Feminism and #MeToo
This topic guide will help you work with the topics of feminism and the #MeToo movement. The guide is mainly intended for use in English class, but it may also be relevant for other school subjects such as History or Social Studies.
The guide is designed to give you a good overview of both the historical struggle for women's rights and gender equality issues in modern society. You can also find specific suggestions for texts to use as reference points, as well as ideas for further thematic perspectives.
The first major women's rights movements in the UK and US in the 19th century were mostly focused on securing voting rights for women. This turned out to be a very long and complicated process, however, as the movements met much resistance from the established - and male-dominated - political system. In desperation some parts of the movement turned to violent methods, while other factions focused on more peaceful protests. The women often faced much resistance from law enforcement - many were imprisoned and exposed to police brutality, and the project of the women's rights movements was even ridiculed by much of the media. After a struggle spanning many decades, women finally secured the right to vote in both the UK (1918/1928) and the US (1920).
The struggle for women's rights was far from over, however, so the next focus area for the movements was to introduce equality under the law in other areas - such as the labour market. In that respect WW 1 and WW 2 actually had a positive effect, because they led to a much larger amount of women in the workforce, as many young men went off to war. However, there were still conservative voice which opposed the work of the women's rights movements and tried to preserve the idea that a woman's most important roles were those of wife, mother and housekeeper.
Feminism experienced a renaissance in the middle of the 20th century, partly due to two influential works about the condition of women: The Second Sex (1949) by Simone de Beauvoir and The Feminine Mystique (1963) by Betty Friedan.
The US civil rights movement of the 1960s is mostly known for its focus on stopping discrimination against African Americans, but some of the legislation that was passed at the time also helped secure women's rights. For example, the Civil Rights Act of 1964 bans both racial discrimination and gender discrimination.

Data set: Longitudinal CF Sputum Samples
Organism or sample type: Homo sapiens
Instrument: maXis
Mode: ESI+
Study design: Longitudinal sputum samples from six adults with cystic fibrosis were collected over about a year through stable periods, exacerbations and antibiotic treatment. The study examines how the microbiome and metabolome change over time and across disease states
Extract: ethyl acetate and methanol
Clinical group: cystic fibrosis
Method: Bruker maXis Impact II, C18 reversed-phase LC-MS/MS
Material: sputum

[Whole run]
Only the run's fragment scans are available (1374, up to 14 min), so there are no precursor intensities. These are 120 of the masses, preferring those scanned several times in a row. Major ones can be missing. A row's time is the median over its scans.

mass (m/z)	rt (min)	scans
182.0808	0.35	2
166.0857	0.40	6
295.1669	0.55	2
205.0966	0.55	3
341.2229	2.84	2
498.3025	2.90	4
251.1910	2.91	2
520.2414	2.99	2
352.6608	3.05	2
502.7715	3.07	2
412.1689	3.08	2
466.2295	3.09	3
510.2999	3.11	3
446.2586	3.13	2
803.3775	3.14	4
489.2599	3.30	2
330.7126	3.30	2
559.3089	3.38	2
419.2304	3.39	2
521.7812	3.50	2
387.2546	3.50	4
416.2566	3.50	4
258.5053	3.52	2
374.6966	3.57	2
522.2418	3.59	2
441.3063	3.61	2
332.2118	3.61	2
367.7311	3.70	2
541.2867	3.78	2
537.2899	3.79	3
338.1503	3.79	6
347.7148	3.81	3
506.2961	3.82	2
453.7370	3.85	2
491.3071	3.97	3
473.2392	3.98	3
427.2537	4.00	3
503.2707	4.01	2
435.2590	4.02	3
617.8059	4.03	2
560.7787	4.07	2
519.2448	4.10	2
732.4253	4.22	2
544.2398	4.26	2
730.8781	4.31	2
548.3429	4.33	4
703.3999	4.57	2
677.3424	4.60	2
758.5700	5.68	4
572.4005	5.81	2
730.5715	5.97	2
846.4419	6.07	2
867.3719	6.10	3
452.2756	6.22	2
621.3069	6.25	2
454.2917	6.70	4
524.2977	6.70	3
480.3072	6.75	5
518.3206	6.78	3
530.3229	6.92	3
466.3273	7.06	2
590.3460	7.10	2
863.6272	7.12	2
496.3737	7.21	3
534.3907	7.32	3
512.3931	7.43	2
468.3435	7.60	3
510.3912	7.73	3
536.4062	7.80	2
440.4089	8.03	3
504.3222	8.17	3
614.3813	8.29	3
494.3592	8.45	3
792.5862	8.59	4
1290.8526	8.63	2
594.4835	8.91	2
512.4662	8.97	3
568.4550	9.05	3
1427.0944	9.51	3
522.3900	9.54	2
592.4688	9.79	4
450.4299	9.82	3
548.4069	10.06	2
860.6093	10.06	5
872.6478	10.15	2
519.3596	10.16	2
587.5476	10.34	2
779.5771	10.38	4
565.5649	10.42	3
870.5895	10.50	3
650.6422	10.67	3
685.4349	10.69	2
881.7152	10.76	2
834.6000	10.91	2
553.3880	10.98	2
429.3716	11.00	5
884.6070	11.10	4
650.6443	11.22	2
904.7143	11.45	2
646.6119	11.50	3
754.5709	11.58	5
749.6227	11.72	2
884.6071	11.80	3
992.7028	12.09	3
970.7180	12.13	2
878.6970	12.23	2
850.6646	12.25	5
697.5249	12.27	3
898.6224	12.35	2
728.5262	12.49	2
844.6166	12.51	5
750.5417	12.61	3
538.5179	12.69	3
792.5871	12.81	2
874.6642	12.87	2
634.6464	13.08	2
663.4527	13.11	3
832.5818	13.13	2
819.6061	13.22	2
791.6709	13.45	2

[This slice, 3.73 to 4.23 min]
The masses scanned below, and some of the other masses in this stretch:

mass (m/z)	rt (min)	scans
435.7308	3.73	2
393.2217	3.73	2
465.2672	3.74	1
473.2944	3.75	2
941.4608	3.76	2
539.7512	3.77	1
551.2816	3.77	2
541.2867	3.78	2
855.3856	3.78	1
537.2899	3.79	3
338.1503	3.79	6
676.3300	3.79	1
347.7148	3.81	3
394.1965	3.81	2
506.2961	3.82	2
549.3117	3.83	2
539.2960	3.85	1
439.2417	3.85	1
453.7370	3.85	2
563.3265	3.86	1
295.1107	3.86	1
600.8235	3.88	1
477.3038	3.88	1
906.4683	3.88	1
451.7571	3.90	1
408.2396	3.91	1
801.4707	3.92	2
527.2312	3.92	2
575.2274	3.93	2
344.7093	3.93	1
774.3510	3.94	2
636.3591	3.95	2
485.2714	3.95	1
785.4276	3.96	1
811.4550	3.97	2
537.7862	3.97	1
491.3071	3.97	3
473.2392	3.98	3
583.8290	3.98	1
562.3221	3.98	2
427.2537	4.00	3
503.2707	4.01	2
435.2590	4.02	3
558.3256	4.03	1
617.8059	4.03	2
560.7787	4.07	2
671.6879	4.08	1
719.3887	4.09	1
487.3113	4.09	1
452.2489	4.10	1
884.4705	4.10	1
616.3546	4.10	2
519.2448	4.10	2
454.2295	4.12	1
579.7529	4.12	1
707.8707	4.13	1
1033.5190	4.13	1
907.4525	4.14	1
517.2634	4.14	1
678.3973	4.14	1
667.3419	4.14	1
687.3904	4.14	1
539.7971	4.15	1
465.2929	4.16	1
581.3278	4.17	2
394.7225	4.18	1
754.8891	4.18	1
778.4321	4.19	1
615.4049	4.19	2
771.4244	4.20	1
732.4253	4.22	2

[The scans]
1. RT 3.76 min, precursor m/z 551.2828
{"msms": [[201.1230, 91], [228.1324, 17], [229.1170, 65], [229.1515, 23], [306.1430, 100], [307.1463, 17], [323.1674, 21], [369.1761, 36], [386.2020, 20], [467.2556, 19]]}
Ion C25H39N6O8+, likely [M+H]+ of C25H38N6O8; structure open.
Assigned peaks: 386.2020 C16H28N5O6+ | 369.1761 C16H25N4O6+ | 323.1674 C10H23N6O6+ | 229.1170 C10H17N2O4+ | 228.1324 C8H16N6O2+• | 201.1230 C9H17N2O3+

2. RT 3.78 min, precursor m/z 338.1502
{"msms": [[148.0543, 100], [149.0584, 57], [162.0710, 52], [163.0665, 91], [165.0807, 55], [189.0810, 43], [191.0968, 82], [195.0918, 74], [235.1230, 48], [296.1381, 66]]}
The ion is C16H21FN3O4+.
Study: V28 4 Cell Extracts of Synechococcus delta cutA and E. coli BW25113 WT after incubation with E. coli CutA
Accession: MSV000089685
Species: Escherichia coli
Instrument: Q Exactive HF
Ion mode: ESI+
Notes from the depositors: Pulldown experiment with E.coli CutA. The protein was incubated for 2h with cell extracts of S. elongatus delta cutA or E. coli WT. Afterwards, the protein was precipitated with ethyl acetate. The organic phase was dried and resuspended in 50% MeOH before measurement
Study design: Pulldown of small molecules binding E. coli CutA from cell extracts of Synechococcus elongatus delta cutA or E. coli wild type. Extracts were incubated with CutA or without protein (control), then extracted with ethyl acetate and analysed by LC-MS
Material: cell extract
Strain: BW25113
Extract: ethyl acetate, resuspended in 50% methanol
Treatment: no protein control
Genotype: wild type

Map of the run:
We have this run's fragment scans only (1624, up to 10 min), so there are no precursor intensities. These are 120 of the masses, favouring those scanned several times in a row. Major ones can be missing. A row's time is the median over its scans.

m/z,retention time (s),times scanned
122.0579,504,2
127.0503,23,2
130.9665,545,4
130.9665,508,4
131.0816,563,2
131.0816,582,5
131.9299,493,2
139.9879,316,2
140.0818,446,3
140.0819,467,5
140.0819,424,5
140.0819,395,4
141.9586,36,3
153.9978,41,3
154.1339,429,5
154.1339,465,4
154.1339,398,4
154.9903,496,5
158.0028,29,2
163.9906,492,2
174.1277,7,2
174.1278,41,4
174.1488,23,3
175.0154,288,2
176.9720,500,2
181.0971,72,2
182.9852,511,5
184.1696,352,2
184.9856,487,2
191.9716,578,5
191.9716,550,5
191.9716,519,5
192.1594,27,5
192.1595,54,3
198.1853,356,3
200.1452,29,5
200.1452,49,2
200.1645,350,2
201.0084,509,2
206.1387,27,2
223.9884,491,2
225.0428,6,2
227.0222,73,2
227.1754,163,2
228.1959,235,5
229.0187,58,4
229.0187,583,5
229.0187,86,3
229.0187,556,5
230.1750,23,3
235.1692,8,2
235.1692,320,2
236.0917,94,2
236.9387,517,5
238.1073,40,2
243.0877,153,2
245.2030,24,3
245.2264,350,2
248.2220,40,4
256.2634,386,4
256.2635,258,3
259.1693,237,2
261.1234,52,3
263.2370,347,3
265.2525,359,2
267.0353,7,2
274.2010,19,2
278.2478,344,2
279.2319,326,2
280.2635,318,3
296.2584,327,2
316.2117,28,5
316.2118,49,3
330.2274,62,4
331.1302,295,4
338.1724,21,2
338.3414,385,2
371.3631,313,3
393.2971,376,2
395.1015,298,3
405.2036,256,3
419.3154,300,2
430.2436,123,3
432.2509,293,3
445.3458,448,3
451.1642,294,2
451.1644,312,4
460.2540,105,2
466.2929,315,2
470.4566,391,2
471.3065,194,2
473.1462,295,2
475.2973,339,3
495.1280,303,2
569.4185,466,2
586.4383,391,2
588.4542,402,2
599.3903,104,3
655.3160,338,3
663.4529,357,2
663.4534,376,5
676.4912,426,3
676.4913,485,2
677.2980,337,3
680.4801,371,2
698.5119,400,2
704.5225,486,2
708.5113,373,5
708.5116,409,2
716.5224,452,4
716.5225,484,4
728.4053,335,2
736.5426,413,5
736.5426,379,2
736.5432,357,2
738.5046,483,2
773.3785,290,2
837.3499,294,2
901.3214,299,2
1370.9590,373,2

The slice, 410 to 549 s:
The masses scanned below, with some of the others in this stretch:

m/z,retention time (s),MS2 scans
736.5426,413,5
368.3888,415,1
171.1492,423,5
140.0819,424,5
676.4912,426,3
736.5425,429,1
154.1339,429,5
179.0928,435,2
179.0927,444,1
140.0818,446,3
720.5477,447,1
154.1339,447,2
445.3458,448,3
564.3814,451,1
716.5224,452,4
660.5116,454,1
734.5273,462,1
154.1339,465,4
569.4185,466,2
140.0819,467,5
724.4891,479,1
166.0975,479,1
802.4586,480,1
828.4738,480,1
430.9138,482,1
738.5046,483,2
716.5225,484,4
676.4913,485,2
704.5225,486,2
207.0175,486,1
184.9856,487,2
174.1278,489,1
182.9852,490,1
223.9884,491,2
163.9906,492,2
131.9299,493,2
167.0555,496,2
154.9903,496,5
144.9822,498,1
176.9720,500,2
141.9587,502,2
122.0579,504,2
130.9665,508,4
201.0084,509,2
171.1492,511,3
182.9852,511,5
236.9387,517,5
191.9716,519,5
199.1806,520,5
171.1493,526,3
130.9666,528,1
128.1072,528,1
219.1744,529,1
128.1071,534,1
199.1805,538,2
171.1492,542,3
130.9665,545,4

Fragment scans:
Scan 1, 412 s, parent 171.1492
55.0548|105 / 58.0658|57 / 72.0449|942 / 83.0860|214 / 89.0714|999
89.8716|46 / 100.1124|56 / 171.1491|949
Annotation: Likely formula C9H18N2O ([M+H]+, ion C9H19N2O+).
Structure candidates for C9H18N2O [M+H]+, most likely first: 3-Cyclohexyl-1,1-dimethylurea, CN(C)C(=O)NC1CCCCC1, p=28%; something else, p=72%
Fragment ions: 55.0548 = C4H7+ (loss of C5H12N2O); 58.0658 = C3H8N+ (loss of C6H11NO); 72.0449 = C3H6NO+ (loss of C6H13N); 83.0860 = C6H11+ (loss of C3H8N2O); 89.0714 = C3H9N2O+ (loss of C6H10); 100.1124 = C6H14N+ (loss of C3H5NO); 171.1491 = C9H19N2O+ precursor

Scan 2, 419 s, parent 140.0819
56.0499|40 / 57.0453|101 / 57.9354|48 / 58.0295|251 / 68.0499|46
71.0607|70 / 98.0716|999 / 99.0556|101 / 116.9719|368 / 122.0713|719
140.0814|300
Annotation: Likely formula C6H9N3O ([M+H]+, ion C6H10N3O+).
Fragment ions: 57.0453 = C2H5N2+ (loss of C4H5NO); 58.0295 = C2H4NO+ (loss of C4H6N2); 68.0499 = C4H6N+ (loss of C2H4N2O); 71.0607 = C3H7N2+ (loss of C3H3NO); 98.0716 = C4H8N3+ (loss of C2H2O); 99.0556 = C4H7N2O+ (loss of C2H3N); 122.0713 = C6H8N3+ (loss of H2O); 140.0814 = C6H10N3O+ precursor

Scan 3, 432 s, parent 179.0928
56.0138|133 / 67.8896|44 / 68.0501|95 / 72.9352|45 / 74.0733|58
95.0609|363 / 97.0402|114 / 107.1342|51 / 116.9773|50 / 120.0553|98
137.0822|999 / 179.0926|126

Towards the end of the 20th century feminists started to shift their focus to fighting a male-dominated culture rather than focusing on specific pieces of legislation. For example, there was widespread criticism of the media's tendency to present the female body as a sexual object, as well as increased focus on the issues of sexual harassment and sexual assault.
In the beginning of the 21st century, the internet became a popular medium for feminist messages, especially once social media became more and more prevalent. However, the internet also provided an outlet for anti-feminism and sexism, and many women were met with harassment and threats from other internet users, when they posted blog entries or tried to participate in male-dominated online communities. These problems still exist today.
In October 2017, the actress Ashley Judd accused the movie producer Harvey Weinstein of harassment and sexual abuse. A number of other actors and employees in Weinstein's production company joined in and presented similar accusations, which eventually led to Weinstein being fired from the company and facing criminal charges. Shortly after the accusations against Weinstein, the actress Alyssa Milano encouraged women to use the hashtag #MeToo on social media if they had also experienced harassment or abuse. This was the beginning of an enormous public movement, where millions of people all across the globe used the internet to share their stories.
The #MeToo movement led to additional dramatic revelations of sexual abuse committed by men in powerful position, as well as general increase in awareness of how widespread sexual harassment and sexual assault still is all over the world.